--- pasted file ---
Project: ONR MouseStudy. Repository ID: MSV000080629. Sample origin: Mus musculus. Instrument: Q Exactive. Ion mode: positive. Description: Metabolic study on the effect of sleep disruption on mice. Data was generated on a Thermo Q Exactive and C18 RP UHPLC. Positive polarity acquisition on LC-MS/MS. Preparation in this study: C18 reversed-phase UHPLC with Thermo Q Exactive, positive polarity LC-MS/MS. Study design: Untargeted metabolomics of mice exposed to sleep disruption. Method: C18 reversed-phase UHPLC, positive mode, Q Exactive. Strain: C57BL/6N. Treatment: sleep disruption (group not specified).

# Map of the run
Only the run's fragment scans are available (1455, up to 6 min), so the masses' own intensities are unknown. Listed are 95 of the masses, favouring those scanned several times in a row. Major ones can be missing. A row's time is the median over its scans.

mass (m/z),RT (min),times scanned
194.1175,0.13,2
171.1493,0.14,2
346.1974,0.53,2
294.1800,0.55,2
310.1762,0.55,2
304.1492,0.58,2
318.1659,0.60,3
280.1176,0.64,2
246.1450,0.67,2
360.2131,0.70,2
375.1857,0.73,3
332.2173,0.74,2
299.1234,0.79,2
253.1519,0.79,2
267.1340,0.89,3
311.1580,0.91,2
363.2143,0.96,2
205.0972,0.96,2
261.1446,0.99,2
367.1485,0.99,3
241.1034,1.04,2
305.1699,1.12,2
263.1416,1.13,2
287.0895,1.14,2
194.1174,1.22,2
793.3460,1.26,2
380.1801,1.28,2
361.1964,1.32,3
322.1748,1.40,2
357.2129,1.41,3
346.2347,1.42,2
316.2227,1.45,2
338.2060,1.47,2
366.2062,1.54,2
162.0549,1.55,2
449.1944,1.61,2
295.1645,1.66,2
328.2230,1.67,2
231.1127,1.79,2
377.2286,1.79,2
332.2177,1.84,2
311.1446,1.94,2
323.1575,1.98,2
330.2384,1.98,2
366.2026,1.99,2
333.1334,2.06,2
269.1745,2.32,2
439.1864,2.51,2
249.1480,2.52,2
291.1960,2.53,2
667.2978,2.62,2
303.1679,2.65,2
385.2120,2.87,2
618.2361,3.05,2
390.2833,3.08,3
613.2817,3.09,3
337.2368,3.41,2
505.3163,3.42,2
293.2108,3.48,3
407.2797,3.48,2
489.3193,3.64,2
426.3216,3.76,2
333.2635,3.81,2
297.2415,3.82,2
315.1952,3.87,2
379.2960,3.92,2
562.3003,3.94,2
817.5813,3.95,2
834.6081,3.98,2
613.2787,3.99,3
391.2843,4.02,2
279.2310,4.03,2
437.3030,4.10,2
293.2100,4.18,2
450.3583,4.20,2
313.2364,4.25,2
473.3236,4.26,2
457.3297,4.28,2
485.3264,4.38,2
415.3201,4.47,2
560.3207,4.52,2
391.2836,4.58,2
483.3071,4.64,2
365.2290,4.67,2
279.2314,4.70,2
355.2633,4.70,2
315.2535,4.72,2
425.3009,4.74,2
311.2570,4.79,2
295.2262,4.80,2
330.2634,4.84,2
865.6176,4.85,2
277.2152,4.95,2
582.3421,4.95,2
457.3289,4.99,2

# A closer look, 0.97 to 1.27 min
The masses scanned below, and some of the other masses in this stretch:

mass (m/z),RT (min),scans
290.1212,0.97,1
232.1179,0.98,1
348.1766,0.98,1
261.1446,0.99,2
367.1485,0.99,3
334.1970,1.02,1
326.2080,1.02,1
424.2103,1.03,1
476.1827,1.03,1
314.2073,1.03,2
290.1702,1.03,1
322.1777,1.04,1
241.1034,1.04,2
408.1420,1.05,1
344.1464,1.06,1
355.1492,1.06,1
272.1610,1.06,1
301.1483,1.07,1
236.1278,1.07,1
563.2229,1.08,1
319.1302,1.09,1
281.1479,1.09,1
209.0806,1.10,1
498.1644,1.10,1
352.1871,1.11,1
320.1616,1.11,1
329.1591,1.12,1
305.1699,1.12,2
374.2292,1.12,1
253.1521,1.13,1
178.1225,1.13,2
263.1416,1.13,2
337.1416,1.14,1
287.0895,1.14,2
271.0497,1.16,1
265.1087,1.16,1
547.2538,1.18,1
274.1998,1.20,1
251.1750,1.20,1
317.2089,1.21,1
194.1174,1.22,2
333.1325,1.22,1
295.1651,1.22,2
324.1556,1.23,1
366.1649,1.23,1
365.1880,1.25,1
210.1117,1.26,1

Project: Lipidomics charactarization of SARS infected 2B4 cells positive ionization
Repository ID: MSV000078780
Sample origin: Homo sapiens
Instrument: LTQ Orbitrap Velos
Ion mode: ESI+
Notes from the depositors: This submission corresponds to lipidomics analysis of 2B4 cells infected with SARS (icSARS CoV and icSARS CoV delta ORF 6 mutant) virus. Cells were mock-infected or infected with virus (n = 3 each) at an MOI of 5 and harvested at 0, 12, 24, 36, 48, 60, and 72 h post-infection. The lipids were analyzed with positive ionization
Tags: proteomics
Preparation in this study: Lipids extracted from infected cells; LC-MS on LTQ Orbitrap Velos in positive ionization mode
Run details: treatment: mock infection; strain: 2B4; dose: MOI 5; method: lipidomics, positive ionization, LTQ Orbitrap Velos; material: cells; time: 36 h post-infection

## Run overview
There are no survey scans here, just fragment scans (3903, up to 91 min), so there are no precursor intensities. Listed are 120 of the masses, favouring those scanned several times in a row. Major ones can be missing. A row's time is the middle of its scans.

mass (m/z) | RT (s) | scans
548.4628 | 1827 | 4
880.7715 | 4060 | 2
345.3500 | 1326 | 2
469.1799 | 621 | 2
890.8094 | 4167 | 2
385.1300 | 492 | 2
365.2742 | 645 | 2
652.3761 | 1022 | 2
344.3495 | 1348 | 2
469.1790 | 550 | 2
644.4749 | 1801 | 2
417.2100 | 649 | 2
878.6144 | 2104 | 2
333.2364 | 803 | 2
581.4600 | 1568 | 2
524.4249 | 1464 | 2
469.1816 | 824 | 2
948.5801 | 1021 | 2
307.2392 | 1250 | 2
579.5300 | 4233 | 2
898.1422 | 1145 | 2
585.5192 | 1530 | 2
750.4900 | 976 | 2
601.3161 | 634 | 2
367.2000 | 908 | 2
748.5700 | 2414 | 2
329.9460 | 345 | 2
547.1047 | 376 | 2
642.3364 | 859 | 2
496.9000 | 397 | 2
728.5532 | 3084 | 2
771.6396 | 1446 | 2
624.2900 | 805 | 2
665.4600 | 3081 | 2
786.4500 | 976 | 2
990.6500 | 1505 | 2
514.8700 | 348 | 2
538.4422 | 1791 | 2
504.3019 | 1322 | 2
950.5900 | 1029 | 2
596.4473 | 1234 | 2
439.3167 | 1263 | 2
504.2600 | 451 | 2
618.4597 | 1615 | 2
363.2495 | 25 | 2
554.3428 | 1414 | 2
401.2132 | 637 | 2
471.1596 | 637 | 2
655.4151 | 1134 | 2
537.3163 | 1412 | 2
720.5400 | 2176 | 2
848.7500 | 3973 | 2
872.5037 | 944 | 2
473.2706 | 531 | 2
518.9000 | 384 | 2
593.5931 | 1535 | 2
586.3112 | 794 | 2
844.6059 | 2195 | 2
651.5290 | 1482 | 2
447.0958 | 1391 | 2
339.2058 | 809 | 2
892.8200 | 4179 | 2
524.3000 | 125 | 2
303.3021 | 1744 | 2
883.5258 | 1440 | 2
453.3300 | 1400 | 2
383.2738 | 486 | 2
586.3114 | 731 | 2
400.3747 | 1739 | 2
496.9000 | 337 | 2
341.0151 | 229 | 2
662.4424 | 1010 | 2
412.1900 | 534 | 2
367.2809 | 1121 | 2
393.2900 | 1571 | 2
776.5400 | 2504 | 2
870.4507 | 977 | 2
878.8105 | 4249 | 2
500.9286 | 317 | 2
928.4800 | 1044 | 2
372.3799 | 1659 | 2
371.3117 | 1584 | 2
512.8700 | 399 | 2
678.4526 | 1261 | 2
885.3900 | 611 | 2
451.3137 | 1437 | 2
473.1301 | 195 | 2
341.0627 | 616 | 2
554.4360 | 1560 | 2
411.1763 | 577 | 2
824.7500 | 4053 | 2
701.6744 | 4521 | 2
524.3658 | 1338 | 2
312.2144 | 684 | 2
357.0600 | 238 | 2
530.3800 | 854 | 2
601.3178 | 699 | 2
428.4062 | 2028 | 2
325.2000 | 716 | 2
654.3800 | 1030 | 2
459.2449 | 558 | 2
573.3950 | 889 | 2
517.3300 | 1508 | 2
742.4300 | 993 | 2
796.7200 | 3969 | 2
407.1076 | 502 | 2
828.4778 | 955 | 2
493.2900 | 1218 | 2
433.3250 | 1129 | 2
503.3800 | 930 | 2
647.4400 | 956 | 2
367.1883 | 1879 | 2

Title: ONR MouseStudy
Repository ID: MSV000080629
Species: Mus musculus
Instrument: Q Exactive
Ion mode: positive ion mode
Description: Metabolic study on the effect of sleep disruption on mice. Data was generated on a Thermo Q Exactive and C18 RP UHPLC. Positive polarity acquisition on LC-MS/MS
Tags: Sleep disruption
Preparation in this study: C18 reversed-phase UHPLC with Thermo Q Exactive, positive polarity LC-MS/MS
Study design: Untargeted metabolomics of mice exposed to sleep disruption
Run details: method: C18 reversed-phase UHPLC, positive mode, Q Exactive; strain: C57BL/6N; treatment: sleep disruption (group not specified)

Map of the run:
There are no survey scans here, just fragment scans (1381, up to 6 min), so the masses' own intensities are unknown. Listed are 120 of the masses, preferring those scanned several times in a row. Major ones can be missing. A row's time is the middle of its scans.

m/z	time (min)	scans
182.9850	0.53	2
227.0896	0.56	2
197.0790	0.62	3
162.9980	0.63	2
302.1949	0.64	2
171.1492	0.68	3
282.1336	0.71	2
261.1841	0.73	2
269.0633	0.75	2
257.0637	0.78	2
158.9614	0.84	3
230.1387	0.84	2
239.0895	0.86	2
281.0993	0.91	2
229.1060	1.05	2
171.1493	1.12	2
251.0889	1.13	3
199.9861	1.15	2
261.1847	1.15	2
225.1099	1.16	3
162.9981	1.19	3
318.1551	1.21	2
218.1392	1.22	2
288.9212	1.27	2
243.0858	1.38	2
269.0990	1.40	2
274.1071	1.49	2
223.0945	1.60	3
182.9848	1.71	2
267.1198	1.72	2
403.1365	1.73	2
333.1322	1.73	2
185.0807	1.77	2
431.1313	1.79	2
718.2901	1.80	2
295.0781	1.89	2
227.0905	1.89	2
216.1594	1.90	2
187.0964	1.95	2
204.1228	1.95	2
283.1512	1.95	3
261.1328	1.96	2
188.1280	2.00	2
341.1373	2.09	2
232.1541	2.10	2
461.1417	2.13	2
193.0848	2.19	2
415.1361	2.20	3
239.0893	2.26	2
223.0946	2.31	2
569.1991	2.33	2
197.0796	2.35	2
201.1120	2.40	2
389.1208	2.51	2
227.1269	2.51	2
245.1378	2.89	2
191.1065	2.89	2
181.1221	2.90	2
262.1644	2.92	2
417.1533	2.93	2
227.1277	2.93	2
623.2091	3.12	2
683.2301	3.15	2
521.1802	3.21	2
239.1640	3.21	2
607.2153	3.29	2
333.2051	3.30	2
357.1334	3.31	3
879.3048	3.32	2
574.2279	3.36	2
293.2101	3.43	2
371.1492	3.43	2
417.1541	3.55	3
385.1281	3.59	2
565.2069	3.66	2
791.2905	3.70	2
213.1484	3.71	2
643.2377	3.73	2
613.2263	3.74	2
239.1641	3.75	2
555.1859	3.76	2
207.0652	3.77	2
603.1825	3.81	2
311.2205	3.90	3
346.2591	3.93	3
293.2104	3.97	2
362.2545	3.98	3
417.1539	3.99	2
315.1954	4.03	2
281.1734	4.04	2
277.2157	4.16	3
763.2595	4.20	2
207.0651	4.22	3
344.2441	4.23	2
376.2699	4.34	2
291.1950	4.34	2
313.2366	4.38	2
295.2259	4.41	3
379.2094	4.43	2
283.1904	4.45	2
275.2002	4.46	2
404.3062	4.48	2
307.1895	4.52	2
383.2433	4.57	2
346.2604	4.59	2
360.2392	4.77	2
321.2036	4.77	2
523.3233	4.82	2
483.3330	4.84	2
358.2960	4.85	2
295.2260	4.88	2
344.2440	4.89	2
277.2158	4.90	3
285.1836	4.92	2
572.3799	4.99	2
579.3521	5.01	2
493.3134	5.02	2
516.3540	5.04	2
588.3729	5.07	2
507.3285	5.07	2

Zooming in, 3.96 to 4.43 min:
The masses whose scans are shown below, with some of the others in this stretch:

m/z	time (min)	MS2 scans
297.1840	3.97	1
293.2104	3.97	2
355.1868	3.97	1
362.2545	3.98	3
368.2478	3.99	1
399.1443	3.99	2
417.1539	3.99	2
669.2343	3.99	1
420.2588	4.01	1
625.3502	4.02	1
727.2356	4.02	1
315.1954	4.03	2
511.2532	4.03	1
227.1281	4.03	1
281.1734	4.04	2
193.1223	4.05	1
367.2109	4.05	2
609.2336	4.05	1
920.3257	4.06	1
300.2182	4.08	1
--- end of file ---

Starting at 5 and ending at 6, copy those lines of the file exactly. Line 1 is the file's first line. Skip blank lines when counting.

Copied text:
194.1175,0.13,2
171.1493,0.14,2